I think one of the reasons for the change in Tricare policy limiting coverage of ABA for autistic dependents is, frankly, it cost too much at a time when the military is near broke. Here is an excerpt from the ECHO report to Congress that is very telling:
“Government costs for ECHO program participants with ASD diagnosis more than TRIPLED between FY 2009 and FY 2012 (from $31.0 to $107.7 million, a 247% increase). Costs increased by 84 percent between FY 2009 and FY 2010, by 47% between FY 2010 and FY 2011, and by 28% between FY 2011 and FY 2012 primarily refelcting TRENDS in users.”
So, create more hoops, make it more difficult to even qualify AND disqualify them under a list of restrictions – all in the name of budget reduction…in the wrong area of course. Status quo military strategy.
My friend Jeremy Hilton just wrote a compelling piece on the effects the sequestration would have on our nation’s military. I am inclined to agree with him wholeheartedly. The largest part of the cuts will come from the defense budget with the swiftness of a guillotine blade, slashing this and that without any concern for the affect such cuts would have. I am fearful for the needed benefits that service people have that access programs like ECHO, The Demo, Respite and others – who literally could lose everything as a family if these badly relied upon services were eliminate. Please read the article and reach out to your representatives to tell them NO on sequestration!
This is a call to action for all military men and women, the veterans that came before them, and the families that support them both.
On January 2, 2013, the automatic spending cuts written into the Budget Control Act of 2011 (otherwise known as sequestration) will go into effect, amounting to an additional $500 billion in cuts to the defense budget. Sequestration poses an immediate and direct threat to both our nation’s defenses and the people who provide for that defense.
Sequestration would create significant readiness issues, reducing the force by tens of thousands of personnel, freezing compensation, reducing healthcare, and eliminating important family support programs. At an absolutely critical juncture, sequestration has the potential to decimate the all-volunteer force, all because politicians do not want to compromise or make hard decisions.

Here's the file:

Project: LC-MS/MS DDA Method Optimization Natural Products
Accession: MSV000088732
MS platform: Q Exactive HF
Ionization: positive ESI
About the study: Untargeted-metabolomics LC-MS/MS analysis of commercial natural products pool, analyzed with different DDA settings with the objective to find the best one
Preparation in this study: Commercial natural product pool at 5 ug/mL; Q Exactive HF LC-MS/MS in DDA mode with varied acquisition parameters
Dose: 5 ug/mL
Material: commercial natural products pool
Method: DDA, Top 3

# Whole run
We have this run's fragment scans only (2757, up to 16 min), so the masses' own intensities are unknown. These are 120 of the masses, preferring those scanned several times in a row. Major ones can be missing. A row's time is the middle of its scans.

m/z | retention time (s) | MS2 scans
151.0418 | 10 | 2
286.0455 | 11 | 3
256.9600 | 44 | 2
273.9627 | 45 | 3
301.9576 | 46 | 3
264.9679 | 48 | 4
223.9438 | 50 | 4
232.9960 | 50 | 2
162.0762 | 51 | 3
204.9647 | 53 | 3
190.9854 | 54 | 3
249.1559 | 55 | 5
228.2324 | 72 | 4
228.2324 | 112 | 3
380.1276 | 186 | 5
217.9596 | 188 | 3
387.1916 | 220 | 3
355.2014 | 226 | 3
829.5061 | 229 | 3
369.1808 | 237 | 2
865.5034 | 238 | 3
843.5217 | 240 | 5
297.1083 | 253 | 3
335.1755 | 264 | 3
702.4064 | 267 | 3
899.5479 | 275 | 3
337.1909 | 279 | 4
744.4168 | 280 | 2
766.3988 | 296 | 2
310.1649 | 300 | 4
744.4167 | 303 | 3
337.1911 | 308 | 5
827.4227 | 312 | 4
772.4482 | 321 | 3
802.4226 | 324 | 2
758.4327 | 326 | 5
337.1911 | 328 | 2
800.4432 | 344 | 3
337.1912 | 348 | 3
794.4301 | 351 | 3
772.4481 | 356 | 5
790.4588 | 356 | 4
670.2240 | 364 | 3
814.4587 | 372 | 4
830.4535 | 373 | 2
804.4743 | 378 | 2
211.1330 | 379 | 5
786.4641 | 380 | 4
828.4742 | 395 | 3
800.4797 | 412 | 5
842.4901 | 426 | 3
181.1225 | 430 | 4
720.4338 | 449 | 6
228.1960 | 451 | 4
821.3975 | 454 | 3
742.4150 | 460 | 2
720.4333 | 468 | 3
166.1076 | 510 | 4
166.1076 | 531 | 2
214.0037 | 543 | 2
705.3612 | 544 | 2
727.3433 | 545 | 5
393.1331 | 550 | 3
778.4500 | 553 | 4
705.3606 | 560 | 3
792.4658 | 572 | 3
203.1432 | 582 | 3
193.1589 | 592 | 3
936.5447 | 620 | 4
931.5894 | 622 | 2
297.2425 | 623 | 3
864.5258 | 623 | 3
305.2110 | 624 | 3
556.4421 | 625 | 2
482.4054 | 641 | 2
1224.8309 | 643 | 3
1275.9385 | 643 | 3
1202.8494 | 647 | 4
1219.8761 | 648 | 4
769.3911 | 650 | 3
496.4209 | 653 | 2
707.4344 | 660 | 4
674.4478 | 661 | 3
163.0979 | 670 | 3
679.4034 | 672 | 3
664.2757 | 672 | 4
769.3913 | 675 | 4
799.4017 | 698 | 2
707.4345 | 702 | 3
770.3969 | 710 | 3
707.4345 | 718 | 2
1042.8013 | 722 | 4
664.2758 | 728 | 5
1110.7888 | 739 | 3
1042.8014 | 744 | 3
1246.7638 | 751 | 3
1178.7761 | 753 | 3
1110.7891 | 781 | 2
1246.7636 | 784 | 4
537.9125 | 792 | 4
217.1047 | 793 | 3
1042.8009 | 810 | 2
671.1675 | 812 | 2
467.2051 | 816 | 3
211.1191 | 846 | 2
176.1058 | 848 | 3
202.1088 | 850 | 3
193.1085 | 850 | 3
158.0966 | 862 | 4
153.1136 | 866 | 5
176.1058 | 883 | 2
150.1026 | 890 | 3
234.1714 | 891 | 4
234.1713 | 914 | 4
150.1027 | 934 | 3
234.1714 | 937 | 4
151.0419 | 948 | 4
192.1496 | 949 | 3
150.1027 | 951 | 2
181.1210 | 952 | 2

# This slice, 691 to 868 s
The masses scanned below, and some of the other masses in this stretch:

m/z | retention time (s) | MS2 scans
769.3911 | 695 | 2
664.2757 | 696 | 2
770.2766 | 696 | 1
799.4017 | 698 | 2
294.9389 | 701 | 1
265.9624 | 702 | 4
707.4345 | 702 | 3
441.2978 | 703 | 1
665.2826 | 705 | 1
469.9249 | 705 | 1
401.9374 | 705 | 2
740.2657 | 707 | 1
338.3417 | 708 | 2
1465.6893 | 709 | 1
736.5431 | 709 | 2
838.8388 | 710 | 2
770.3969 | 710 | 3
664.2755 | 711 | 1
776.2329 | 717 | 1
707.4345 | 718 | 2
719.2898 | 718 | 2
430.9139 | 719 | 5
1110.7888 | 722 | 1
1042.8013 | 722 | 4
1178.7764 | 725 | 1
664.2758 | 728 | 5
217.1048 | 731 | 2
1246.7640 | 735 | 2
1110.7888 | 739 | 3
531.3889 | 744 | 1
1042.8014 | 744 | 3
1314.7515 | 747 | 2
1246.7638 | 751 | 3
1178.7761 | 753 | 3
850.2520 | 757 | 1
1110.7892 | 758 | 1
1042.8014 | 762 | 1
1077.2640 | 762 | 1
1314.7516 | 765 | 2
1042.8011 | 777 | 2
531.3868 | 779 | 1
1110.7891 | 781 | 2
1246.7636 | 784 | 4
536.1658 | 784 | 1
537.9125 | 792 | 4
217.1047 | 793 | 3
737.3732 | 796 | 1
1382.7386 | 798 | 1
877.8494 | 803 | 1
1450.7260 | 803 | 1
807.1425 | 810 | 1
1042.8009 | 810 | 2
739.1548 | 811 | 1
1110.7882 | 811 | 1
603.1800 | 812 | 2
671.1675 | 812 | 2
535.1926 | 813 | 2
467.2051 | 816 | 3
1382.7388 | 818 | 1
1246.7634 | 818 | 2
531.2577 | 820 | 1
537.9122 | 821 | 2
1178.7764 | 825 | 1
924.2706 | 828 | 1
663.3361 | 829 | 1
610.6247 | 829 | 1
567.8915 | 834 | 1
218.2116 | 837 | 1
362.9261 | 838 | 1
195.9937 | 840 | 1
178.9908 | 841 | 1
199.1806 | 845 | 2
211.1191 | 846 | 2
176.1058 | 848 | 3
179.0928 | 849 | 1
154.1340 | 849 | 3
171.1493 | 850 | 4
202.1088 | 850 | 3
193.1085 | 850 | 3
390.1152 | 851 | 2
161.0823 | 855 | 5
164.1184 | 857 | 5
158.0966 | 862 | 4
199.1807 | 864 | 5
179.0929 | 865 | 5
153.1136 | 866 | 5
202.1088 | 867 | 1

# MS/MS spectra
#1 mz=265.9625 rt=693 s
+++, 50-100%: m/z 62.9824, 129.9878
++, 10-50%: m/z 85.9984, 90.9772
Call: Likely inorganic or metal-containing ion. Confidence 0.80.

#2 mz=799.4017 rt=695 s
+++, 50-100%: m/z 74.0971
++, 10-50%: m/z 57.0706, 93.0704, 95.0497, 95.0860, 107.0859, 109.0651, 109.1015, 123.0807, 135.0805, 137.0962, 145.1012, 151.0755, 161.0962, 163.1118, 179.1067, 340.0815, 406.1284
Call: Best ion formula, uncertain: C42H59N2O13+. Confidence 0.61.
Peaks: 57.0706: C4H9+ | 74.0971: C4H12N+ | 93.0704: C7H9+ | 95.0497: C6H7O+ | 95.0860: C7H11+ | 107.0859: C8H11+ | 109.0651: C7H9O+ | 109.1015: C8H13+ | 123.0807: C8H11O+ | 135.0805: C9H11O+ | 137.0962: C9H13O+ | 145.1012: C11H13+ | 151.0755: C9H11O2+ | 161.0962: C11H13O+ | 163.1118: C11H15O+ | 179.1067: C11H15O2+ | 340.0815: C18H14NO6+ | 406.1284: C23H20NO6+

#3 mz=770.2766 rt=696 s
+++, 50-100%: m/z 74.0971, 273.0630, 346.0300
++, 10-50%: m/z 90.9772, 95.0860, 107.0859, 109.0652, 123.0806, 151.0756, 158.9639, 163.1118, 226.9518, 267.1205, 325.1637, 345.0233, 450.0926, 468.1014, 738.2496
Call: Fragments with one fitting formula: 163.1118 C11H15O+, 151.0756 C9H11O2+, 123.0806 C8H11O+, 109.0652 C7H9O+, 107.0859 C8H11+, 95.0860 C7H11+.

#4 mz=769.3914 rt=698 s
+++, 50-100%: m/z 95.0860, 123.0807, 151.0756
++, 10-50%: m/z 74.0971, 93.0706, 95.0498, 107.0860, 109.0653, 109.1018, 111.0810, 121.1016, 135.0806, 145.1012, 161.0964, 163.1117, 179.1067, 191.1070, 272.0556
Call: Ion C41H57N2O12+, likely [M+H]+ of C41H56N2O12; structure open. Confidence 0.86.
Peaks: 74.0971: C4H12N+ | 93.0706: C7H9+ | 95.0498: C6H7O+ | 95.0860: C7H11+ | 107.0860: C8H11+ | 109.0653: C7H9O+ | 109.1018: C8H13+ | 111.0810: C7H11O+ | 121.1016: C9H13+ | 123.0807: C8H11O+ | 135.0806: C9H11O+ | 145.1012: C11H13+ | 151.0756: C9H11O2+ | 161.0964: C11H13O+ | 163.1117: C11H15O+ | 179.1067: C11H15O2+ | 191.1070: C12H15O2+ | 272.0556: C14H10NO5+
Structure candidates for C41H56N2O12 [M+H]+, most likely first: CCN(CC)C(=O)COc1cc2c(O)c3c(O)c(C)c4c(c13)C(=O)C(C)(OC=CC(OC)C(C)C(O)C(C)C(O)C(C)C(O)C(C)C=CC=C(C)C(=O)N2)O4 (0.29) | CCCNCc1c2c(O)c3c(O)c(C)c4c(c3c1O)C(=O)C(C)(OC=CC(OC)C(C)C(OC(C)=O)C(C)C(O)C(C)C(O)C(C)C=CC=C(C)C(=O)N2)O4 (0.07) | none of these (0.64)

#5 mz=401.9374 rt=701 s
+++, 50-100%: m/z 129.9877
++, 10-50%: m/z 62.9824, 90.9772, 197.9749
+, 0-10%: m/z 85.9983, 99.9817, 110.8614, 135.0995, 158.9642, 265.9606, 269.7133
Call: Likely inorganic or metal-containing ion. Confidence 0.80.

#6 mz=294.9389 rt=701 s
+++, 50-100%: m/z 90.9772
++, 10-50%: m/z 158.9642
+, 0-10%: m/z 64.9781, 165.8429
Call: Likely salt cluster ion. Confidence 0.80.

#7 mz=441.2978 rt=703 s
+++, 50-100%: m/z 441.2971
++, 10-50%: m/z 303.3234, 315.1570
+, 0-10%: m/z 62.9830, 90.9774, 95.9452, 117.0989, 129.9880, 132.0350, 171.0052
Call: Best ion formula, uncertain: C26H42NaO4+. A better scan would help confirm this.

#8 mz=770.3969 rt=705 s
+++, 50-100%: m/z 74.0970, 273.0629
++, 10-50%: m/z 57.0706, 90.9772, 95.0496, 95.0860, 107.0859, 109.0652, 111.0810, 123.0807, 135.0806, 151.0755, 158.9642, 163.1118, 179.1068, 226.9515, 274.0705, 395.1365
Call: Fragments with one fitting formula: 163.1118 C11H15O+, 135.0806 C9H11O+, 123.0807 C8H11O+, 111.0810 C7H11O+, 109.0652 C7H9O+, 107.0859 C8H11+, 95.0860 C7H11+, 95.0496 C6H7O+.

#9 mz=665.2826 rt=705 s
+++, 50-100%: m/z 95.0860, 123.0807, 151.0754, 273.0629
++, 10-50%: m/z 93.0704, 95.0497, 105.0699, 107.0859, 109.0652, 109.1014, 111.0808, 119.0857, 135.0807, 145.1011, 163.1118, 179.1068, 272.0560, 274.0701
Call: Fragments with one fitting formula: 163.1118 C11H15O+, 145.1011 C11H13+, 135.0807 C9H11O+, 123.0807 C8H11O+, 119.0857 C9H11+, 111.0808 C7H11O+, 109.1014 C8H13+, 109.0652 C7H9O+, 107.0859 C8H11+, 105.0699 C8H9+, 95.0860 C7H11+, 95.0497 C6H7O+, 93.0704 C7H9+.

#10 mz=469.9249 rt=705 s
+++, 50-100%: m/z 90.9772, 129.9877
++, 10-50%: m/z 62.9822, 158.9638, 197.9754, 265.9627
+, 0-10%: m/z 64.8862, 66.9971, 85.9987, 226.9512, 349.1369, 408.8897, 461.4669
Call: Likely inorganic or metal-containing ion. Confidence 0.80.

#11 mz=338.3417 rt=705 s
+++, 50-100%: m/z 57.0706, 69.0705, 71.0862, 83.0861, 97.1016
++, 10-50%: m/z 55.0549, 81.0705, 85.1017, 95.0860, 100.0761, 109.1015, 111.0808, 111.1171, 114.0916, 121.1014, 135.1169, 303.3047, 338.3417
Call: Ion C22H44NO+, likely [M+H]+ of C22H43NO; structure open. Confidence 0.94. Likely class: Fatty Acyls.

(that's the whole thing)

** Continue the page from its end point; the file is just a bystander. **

We understand the sacrifice required of our entire nation in order to reduce our overall deficit and debt. However, this sacrifice should be shared by all. Our nation’s debts should not be primarily laid on the shoulders of those who have already given so much.
The Department of Defense’s leadership has been constantly pushing Congress to take steps to avoid sequestration. Here is but one example:… click on link above to read the rest of the article.
I just got a chance to watch the testimony given last week to the Senate Armed Services Committee about the current state of servicemember’s ability to receive special needs care, and in particular, ABA for autistic dependents.
The testimony provided by this excellent panel to include senior members of Tricare, Office if Special Needs, Jeremy Hilton (2012 Military Spouse of the Year and outstanding advocate for military special needs families), Dr. Geri Dawson from Autism Speaks and others. This is well worth the watch if you are a service member utilizing Tricare, ECHO, and the Demonstration project for your child with autism.
The Department of Defense (DoD) has come up with a pretty good resource on a website called Military Homefront.
According to the DoD,
Military Homefront is the Department of Defense website for official Military Community and Family Policy (MC&FP) program information, policy and guidance designed to help troops and their families, leaders, and service providers. Whether you live the military lifestyle or support those who do, you’ll find what you need.
There is a section devoted to the military special needs community and the program that drives the benefits and service under the DoD’s Exceptional Family Member Program (EFMP). The link here, or the one on the right side of the page, is a shortcut to a tool provided called the EFMP Toolbox. Procedures on how to enroll, links and other useful information relating to the EFMP can be found here.